Structurally the game works like any number of walking simulators, with most of your time spent poking around the game world uncovering clues to help understand just what's been going on. Some of the information that you'll uncover will be relevant to your investigation, while some will provide background about the local residents or the community itself. Anything you uncover – whether it's a specific clue, an observation, or a Polaroid picture you've snapped – ends up collated in your journal for easy reference, which serves as a helpful way to review your progress. It also happens to be a good place to try and work out just what you need to be doing in order to move things forward, and while it aims not to spoil things by being too specific – choosing instead to give you more general direction – there are times when you'll be backtracking as you try to work out where to go or find something you might have missed.

This backtracking unfortunately ends up being an inevitability largely due to being able to go most places on the map right from the start. It also doesn't help that most of the puzzles fall mainly into the "find this item, use it here" school of design, and while its always very clear exactly what you need in each instance, it can devolve into an old school pixel hunt as you search for the hard to see white dots that signal a point of interaction.

Even with the backtracking, though, the puzzles do manage to be satisfying at times, which is more than can be said for the combat that makes an ill-advised appearance part of the way into KONA. While it thankfully only shows up occasionally, it proves to be neither difficult nor challenging – much like the survival mechanics – and instead only serves to break up the well-earned tension earned from exploring your eerily deserted surroundings.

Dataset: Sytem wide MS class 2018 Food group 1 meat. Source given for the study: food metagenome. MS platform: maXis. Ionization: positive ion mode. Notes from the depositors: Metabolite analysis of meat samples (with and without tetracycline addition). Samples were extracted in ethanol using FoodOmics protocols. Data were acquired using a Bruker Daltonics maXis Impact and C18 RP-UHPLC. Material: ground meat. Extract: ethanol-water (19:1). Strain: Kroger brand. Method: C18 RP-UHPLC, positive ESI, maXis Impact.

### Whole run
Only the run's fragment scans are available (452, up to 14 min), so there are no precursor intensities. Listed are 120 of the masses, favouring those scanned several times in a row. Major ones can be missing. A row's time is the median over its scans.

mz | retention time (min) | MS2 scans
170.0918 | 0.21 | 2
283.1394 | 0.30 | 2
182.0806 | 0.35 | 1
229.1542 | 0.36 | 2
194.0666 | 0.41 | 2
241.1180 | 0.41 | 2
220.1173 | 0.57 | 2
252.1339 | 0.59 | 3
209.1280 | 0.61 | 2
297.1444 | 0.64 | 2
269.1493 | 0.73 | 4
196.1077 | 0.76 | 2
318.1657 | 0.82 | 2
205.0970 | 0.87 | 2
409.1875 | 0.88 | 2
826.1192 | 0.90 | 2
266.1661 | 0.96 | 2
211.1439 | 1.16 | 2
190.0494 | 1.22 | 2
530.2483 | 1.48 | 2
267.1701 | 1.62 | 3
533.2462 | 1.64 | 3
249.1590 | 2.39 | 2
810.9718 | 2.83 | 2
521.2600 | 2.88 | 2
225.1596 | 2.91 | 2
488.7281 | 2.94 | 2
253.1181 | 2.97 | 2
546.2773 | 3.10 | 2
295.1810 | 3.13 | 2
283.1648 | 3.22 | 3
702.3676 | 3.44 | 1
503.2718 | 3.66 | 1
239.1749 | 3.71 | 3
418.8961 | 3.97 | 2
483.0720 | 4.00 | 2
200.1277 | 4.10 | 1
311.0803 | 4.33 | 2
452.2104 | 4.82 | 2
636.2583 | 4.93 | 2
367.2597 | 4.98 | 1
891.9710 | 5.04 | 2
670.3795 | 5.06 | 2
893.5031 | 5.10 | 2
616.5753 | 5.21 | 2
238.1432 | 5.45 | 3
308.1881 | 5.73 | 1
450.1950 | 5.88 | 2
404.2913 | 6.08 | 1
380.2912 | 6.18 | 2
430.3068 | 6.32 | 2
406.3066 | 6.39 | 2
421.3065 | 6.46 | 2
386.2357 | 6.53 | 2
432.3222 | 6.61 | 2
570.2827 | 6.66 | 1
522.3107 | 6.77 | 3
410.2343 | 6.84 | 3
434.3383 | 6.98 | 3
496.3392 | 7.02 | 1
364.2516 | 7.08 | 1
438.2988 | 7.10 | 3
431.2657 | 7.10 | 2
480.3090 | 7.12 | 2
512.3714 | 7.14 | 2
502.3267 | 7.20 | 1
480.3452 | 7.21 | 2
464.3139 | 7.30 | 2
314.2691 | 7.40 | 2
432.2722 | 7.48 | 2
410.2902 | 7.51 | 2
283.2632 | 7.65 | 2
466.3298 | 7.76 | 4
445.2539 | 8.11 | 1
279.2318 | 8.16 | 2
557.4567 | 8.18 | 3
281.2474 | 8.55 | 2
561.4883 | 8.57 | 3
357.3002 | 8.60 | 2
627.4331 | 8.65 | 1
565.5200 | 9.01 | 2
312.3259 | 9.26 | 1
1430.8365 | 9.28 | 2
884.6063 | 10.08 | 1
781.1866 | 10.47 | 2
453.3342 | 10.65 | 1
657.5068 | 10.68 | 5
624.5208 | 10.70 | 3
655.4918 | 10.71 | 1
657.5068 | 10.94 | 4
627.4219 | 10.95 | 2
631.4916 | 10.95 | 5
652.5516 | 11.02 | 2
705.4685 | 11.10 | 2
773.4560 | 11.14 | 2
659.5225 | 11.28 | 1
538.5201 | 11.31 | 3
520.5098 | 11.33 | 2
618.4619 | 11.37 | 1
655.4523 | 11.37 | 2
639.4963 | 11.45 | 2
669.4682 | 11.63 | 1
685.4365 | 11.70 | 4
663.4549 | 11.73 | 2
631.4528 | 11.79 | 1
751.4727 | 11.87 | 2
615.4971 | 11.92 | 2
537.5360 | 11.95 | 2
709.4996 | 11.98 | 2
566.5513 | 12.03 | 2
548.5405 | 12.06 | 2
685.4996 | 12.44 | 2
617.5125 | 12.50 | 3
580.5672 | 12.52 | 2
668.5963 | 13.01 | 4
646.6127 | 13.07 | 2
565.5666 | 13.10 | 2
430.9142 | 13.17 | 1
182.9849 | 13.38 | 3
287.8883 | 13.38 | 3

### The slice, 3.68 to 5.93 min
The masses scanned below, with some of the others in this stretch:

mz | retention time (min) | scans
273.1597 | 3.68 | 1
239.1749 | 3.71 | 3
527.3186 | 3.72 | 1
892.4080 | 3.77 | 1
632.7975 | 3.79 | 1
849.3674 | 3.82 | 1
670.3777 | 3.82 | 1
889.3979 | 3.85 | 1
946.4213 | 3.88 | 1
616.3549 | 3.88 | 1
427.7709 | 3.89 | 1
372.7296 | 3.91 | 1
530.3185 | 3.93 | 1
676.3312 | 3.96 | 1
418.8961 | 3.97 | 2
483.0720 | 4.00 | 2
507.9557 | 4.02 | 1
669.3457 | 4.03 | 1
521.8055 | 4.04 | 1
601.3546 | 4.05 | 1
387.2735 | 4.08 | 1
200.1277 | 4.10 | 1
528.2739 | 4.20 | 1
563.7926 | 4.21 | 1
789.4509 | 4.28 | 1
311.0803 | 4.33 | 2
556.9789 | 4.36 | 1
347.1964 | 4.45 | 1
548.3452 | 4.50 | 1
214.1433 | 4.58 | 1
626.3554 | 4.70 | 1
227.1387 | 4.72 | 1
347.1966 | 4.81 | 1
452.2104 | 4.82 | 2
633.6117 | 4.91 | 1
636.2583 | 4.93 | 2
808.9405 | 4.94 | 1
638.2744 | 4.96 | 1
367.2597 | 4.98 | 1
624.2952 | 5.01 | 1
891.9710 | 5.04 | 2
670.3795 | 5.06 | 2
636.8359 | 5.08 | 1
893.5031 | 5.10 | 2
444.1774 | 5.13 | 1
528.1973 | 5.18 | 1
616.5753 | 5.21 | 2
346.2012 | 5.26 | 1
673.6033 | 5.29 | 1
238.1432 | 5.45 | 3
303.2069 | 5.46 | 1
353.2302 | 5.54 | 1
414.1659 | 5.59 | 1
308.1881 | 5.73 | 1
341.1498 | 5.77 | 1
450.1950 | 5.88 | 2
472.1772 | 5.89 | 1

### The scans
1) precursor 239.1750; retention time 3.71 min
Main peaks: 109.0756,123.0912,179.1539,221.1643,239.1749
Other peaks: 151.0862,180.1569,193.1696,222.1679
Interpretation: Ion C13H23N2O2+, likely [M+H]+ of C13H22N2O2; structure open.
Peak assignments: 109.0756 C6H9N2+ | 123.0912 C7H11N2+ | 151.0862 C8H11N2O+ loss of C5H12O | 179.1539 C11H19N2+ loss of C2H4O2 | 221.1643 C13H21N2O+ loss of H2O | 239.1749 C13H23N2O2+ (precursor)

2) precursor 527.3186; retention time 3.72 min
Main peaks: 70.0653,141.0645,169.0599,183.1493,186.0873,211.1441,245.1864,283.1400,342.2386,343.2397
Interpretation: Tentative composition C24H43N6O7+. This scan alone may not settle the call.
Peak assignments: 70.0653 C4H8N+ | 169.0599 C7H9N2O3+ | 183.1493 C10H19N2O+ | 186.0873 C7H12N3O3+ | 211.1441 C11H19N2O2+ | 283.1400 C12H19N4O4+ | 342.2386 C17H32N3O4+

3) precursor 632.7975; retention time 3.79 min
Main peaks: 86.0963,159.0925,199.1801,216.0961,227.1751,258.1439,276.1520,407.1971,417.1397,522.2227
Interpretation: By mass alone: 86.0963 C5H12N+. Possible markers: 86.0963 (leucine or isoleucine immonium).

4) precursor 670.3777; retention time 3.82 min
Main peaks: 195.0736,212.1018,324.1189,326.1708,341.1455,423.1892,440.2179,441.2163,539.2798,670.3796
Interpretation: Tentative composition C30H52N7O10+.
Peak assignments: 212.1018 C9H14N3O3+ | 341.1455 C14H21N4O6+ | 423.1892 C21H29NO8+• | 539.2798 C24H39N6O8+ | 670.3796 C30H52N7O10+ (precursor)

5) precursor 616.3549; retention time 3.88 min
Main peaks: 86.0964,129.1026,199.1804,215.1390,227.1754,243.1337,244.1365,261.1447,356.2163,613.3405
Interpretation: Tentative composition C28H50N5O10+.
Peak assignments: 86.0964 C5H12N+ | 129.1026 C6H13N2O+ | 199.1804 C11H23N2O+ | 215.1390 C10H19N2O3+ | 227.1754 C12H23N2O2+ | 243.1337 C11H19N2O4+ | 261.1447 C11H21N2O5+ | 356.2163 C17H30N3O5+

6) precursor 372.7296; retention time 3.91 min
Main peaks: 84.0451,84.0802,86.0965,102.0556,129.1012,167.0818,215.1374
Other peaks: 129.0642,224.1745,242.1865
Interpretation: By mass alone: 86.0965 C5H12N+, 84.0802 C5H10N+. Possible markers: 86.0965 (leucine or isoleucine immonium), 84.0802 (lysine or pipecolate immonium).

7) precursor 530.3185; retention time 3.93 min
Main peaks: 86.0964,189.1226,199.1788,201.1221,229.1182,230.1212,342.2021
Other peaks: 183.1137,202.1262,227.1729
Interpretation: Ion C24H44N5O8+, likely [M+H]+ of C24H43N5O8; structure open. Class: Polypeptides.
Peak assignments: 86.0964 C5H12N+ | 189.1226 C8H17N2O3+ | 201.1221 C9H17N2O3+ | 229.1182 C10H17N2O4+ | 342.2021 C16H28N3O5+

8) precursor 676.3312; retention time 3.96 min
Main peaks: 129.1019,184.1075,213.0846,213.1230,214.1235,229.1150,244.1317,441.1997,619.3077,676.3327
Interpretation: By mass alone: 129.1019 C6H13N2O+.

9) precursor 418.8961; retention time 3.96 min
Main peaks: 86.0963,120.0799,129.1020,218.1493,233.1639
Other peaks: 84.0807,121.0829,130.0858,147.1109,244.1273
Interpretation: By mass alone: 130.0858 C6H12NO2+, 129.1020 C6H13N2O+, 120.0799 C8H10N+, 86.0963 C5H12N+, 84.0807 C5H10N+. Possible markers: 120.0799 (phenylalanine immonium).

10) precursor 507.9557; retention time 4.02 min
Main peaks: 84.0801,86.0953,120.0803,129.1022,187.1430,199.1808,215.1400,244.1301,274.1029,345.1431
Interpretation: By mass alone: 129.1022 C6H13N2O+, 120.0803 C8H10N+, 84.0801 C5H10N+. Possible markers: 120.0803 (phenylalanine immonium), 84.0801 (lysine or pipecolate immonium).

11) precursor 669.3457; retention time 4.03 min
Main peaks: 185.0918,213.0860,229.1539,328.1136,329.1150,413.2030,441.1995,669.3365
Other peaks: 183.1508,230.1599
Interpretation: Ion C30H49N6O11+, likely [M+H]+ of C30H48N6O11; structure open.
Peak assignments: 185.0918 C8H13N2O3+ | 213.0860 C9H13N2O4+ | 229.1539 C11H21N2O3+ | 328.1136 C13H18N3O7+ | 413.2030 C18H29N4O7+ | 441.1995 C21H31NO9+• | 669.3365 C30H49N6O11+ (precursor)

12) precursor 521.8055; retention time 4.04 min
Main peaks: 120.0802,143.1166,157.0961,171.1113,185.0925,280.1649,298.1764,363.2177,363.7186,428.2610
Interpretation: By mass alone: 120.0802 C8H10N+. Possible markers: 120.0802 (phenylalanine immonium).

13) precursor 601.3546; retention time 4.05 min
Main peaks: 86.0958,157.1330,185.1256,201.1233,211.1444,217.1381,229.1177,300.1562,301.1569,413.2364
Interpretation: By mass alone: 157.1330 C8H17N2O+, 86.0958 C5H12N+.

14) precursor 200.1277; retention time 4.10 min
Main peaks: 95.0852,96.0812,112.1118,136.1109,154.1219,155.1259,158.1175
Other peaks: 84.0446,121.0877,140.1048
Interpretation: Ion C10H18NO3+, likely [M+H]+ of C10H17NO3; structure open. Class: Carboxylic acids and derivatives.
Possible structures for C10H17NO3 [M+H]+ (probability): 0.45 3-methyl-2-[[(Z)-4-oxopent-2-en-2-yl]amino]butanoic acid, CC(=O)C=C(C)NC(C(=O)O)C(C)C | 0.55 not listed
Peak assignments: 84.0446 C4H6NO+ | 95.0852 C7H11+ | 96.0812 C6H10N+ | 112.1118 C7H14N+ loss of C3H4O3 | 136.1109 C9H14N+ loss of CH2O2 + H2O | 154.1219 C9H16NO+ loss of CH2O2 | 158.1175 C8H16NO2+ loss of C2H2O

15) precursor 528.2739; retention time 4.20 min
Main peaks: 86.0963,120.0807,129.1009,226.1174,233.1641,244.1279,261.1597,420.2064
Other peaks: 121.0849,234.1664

Mechanics and puzzles aside, these sorts of story driven games live and die by the mystery at their core, and in this case KONA is only somewhat successful. While the answer to its mystery walks a very well-trodden and clichéd road, it's the background relationships and motivations that prove to be the most interesting, and while you can miss plenty of clues and still make it to its abrupt conclusion, you'll get enough of your questions answered to leave satisfied. It's a shame, then, that there's very little voice acting to help bring its characters to life, instead relying on a narrator – who sounds like he's performing in a second-rate Canadian radio play – to commentate proceedings.

Conclusion

While the overarching story in KONA will no doubt leave you cold, the tense atmosphere at the centre of its snowstorm setting will warm your desire to see it all the way through to the end. It should also be applauded for trying to add a surprising number of mechanics to what's ostensibly an adventure game, and while the survival gameplay ultimately feels superfluous, it at least works well in service of developer Parabole's presentational aspirations – which is more than can be said for the pointless combat and distinctly average collection of puzzles.